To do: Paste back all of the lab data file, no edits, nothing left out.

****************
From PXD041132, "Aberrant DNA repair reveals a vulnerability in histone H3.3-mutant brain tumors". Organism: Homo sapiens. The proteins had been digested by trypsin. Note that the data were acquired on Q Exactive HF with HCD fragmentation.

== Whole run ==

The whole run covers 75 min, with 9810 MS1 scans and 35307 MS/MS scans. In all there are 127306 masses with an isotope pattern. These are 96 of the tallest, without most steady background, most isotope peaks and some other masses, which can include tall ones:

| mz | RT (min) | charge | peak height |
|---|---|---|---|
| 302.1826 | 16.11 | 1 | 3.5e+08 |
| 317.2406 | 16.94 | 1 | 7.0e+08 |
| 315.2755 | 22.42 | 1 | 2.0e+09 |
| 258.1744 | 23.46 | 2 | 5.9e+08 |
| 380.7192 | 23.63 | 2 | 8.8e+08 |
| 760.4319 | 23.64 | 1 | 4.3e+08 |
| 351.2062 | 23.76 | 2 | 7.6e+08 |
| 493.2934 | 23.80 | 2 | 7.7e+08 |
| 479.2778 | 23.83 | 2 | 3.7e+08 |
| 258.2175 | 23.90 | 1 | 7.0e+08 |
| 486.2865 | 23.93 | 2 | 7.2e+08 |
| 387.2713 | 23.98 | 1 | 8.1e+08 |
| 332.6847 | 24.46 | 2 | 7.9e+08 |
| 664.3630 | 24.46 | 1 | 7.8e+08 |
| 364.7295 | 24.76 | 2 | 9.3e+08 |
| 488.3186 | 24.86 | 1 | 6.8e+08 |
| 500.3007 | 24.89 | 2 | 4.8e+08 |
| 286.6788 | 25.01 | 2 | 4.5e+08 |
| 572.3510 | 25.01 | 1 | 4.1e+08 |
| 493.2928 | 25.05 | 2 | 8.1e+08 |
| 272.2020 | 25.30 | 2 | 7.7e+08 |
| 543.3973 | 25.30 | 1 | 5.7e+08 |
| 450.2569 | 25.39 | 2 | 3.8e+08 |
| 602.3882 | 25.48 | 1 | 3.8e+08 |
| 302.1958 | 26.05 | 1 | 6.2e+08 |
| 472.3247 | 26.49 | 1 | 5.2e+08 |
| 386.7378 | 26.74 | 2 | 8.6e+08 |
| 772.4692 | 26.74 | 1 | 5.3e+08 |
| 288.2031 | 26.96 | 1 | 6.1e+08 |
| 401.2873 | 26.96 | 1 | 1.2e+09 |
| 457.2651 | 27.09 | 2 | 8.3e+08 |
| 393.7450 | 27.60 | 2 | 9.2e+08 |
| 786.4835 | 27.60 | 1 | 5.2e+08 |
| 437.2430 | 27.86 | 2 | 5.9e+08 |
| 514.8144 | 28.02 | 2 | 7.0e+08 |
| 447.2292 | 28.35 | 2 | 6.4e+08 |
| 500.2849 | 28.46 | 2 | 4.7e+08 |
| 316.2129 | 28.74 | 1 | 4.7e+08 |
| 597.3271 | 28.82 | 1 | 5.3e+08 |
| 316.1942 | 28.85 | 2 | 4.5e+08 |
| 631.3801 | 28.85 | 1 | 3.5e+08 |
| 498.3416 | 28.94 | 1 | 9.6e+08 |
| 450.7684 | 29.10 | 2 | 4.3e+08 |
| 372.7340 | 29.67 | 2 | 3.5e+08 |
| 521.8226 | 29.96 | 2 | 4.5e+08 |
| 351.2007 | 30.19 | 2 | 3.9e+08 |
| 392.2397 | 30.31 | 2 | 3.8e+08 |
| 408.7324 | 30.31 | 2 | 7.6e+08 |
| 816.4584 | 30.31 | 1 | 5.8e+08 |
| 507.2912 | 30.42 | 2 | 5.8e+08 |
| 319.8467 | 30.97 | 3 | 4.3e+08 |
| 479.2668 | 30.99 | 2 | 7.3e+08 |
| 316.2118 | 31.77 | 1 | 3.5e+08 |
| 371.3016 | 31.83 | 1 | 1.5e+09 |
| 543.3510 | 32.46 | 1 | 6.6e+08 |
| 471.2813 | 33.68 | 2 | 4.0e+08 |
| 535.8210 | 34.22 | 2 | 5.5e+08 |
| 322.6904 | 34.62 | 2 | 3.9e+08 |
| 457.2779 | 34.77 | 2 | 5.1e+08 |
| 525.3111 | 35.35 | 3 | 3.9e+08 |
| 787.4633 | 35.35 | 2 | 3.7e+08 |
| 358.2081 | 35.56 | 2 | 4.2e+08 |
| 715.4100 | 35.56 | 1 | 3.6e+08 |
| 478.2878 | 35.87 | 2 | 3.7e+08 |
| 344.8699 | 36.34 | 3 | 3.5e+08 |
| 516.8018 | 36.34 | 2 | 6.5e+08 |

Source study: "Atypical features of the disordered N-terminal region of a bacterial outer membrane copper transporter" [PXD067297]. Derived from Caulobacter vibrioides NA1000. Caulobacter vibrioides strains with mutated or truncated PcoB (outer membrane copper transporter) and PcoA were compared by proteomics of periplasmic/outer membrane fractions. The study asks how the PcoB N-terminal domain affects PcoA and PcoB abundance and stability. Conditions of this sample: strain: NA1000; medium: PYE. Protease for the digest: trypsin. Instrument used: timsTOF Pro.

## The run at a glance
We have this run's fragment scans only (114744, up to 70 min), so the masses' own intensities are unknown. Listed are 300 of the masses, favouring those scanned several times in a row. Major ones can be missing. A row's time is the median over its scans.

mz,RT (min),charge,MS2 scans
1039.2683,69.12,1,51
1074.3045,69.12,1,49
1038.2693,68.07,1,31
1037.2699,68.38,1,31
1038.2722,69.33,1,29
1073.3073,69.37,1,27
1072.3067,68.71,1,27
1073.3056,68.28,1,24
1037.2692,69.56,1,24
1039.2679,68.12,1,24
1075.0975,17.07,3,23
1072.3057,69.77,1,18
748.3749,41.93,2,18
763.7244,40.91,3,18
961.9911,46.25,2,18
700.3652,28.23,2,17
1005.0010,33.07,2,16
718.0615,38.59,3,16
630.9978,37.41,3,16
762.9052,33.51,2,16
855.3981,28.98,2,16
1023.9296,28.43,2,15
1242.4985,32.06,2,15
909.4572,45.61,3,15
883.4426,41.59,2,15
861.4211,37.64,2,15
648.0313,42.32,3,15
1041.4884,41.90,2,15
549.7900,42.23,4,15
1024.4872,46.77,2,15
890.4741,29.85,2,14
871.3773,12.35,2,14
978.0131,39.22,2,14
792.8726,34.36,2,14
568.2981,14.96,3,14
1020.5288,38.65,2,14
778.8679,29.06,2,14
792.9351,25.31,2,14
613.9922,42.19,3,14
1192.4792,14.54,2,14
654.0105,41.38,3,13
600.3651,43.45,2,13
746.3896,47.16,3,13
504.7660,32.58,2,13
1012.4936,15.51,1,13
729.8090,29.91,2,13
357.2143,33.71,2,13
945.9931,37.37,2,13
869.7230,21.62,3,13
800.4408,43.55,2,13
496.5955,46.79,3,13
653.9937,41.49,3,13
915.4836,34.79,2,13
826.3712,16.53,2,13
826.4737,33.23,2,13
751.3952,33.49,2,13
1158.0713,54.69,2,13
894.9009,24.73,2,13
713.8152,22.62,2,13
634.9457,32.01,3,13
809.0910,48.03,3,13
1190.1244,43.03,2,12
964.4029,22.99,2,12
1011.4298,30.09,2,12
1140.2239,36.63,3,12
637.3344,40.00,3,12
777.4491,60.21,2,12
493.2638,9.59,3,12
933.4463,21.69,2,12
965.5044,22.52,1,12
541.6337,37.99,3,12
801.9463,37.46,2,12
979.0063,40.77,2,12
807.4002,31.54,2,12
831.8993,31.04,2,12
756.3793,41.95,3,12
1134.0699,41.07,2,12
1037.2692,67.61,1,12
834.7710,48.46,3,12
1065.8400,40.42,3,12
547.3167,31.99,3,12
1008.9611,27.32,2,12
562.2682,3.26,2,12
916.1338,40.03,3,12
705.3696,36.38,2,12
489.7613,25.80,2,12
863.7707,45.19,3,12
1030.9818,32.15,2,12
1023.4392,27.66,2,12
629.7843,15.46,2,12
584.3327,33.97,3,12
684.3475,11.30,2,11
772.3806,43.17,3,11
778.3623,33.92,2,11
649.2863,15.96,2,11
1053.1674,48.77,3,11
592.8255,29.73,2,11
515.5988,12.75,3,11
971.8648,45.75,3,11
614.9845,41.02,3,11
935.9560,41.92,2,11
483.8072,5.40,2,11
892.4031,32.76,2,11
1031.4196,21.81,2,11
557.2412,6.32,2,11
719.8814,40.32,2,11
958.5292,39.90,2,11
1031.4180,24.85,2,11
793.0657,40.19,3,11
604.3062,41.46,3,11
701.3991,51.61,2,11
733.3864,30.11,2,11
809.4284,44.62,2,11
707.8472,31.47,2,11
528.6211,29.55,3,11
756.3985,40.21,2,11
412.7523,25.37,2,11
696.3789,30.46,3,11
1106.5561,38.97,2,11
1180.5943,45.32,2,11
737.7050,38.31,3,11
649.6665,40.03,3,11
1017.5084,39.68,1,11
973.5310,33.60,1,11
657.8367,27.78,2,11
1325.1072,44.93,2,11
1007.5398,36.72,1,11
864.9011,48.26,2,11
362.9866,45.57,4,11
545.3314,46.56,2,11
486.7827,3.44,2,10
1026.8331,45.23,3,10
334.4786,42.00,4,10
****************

From PXD041132, "Aberrant DNA repair reveals a vulnerability in histone H3.3-mutant brain tumors". Organism: Homo sapiens. The proteins had been digested by trypsin. Note that the data were acquired on Q Exactive HF with HCD fragmentation.

== Whole run ==

The whole run covers 75 min, with 9810 MS1 scans and 35307 MS/MS scans. In all there are 127306 masses with an isotope pattern. These are 96 of the tallest, without most steady background, most isotope peaks and some other masses, which can include tall ones:

| mz | RT (min) | charge | peak height |
|---|---|---|---|
| 302.1826 | 16.11 | 1 | 3.5e+08 |
| 317.2406 | 16.94 | 1 | 7.0e+08 |
| 315.2755 | 22.42 | 1 | 2.0e+09 |
| 258.1744 | 23.46 | 2 | 5.9e+08 |
| 380.7192 | 23.63 | 2 | 8.8e+08 |
| 760.4319 | 23.64 | 1 | 4.3e+08 |
| 351.2062 | 23.76 | 2 | 7.6e+08 |
| 493.2934 | 23.80 | 2 | 7.7e+08 |
| 479.2778 | 23.83 | 2 | 3.7e+08 |
| 258.2175 | 23.90 | 1 | 7.0e+08 |
| 486.2865 | 23.93 | 2 | 7.2e+08 |
| 387.2713 | 23.98 | 1 | 8.1e+08 |
| 332.6847 | 24.46 | 2 | 7.9e+08 |
| 664.3630 | 24.46 | 1 | 7.8e+08 |
| 364.7295 | 24.76 | 2 | 9.3e+08 |
| 488.3186 | 24.86 | 1 | 6.8e+08 |
| 500.3007 | 24.89 | 2 | 4.8e+08 |
| 286.6788 | 25.01 | 2 | 4.5e+08 |
| 572.3510 | 25.01 | 1 | 4.1e+08 |
| 493.2928 | 25.05 | 2 | 8.1e+08 |
| 272.2020 | 25.30 | 2 | 7.7e+08 |
| 543.3973 | 25.30 | 1 | 5.7e+08 |
| 450.2569 | 25.39 | 2 | 3.8e+08 |
| 602.3882 | 25.48 | 1 | 3.8e+08 |
| 302.1958 | 26.05 | 1 | 6.2e+08 |
| 472.3247 | 26.49 | 1 | 5.2e+08 |
| 386.7378 | 26.74 | 2 | 8.6e+08 |
| 772.4692 | 26.74 | 1 | 5.3e+08 |
| 288.2031 | 26.96 | 1 | 6.1e+08 |
| 401.2873 | 26.96 | 1 | 1.2e+09 |
| 457.2651 | 27.09 | 2 | 8.3e+08 |
| 393.7450 | 27.60 | 2 | 9.2e+08 |
| 786.4835 | 27.60 | 1 | 5.2e+08 |
| 437.2430 | 27.86 | 2 | 5.9e+08 |
| 514.8144 | 28.02 | 2 | 7.0e+08 |
| 447.2292 | 28.35 | 2 | 6.4e+08 |
| 500.2849 | 28.46 | 2 | 4.7e+08 |
| 316.2129 | 28.74 | 1 | 4.7e+08 |
| 597.3271 | 28.82 | 1 | 5.3e+08 |
| 316.1942 | 28.85 | 2 | 4.5e+08 |
| 631.3801 | 28.85 | 1 | 3.5e+08 |
| 498.3416 | 28.94 | 1 | 9.6e+08 |
| 450.7684 | 29.10 | 2 | 4.3e+08 |
| 372.7340 | 29.67 | 2 | 3.5e+08 |
| 521.8226 | 29.96 | 2 | 4.5e+08 |
| 351.2007 | 30.19 | 2 | 3.9e+08 |
| 392.2397 | 30.31 | 2 | 3.8e+08 |
| 408.7324 | 30.31 | 2 | 7.6e+08 |
| 816.4584 | 30.31 | 1 | 5.8e+08 |
| 507.2912 | 30.42 | 2 | 5.8e+08 |
| 319.8467 | 30.97 | 3 | 4.3e+08 |
| 479.2668 | 30.99 | 2 | 7.3e+08 |
| 316.2118 | 31.77 | 1 | 3.5e+08 |
| 371.3016 | 31.83 | 1 | 1.5e+09 |
| 543.3510 | 32.46 | 1 | 6.6e+08 |
| 471.2813 | 33.68 | 2 | 4.0e+08 |
| 535.8210 | 34.22 | 2 | 5.5e+08 |
| 322.6904 | 34.62 | 2 | 3.9e+08 |
| 457.2779 | 34.77 | 2 | 5.1e+08 |
| 525.3111 | 35.35 | 3 | 3.9e+08 |
| 787.4633 | 35.35 | 2 | 3.7e+08 |
| 358.2081 | 35.56 | 2 | 4.2e+08 |
| 715.4100 | 35.56 | 1 | 3.6e+08 |
| 478.2878 | 35.87 | 2 | 3.7e+08 |
| 344.8699 | 36.34 | 3 | 3.5e+08 |
| 516.8018 | 36.34 | 2 | 6.5e+08 |

Source study: "Atypical features of the disordered N-terminal region of a bacterial outer membrane copper transporter" [PXD067297]. Derived from Caulobacter vibrioides NA1000. Caulobacter vibrioides strains with mutated or truncated PcoB (outer membrane copper transporter) and PcoA were compared by proteomics of periplasmic/outer membrane fractions. The study asks how the PcoB N-terminal domain affects PcoA and PcoB abundance and stability. Conditions of this sample: strain: NA1000; medium: PYE. Protease for the digest: trypsin. Instrument used: timsTOF Pro.

## The run at a glance
We have this run's fragment scans only (114744, up to 70 min), so the masses' own intensities are unknown. Listed are 300 of the masses, favouring those scanned several times in a row. Major ones can be missing. A row's time is the median over its scans.

mz,RT (min),charge,MS2 scans
1039.2683,69.12,1,51
1074.3045,69.12,1,49
1038.2693,68.07,1,31
1037.2699,68.38,1,31
1038.2722,69.33,1,29
1073.3073,69.37,1,27
1072.3067,68.71,1,27
1073.3056,68.28,1,24
1037.2692,69.56,1,24
1039.2679,68.12,1,24
1075.0975,17.07,3,23
1072.3057,69.77,1,18
748.3749,41.93,2,18
763.7244,40.91,3,18
961.9911,46.25,2,18
700.3652,28.23,2,17
1005.0010,33.07,2,16
718.0615,38.59,3,16
630.9978,37.41,3,16
762.9052,33.51,2,16
855.3981,28.98,2,16
1023.9296,28.43,2,15
1242.4985,32.06,2,15
909.4572,45.61,3,15
883.4426,41.59,2,15
861.4211,37.64,2,15
648.0313,42.32,3,15
1041.4884,41.90,2,15
549.7900,42.23,4,15
1024.4872,46.77,2,15
890.4741,29.85,2,14
871.3773,12.35,2,14
978.0131,39.22,2,14
792.8726,34.36,2,14
568.2981,14.96,3,14
1020.5288,38.65,2,14
778.8679,29.06,2,14
792.9351,25.31,2,14
613.9922,42.19,3,14
1192.4792,14.54,2,14
654.0105,41.38,3,13
600.3651,43.45,2,13
746.3896,47.16,3,13
504.7660,32.58,2,13
1012.4936,15.51,1,13
729.8090,29.91,2,13
357.2143,33.71,2,13
945.9931,37.37,2,13
869.7230,21.62,3,13
800.4408,43.55,2,13
496.5955,46.79,3,13
653.9937,41.49,3,13
915.4836,34.79,2,13
826.3712,16.53,2,13
826.4737,33.23,2,13
751.3952,33.49,2,13
1158.0713,54.69,2,13
894.9009,24.73,2,13
713.8152,22.62,2,13
634.9457,32.01,3,13
809.0910,48.03,3,13
1190.1244,43.03,2,12
964.4029,22.99,2,12
1011.4298,30.09,2,12
1140.2239,36.63,3,12
637.3344,40.00,3,12
777.4491,60.21,2,12
493.2638,9.59,3,12
933.4463,21.69,2,12
965.5044,22.52,1,12
541.6337,37.99,3,12
801.9463,37.46,2,12
979.0063,40.77,2,12
807.4002,31.54,2,12
831.8993,31.04,2,12
756.3793,41.95,3,12
1134.0699,41.07,2,12
1037.2692,67.61,1,12
834.7710,48.46,3,12
1065.8400,40.42,3,12
547.3167,31.99,3,12
1008.9611,27.32,2,12
562.2682,3.26,2,12
916.1338,40.03,3,12
705.3696,36.38,2,12
489.7613,25.80,2,12
863.7707,45.19,3,12
1030.9818,32.15,2,12
1023.4392,27.66,2,12
629.7843,15.46,2,12
584.3327,33.97,3,12
684.3475,11.30,2,11
772.3806,43.17,3,11
778.3623,33.92,2,11
649.2863,15.96,2,11
1053.1674,48.77,3,11
592.8255,29.73,2,11
515.5988,12.75,3,11
971.8648,45.75,3,11
614.9845,41.02,3,11
935.9560,41.92,2,11
483.8072,5.40,2,11
892.4031,32.76,2,11
1031.4196,21.81,2,11
557.2412,6.32,2,11
719.8814,40.32,2,11
958.5292,39.90,2,11
1031.4180,24.85,2,11
793.0657,40.19,3,11
604.3062,41.46,3,11
701.3991,51.61,2,11
733.3864,30.11,2,11
809.4284,44.62,2,11
707.8472,31.47,2,11
528.6211,29.55,3,11
756.3985,40.21,2,11
412.7523,25.37,2,11
696.3789,30.46,3,11
1106.5561,38.97,2,11
1180.5943,45.32,2,11
737.7050,38.31,3,11
649.6665,40.03,3,11
1017.5084,39.68,1,11
973.5310,33.60,1,11
657.8367,27.78,2,11
1325.1072,44.93,2,11
1007.5398,36.72,1,11
864.9011,48.26,2,11
362.9866,45.57,4,11
545.3314,46.56,2,11
486.7827,3.44,2,10
1026.8331,45.23,3,10
334.4786,42.00,4,10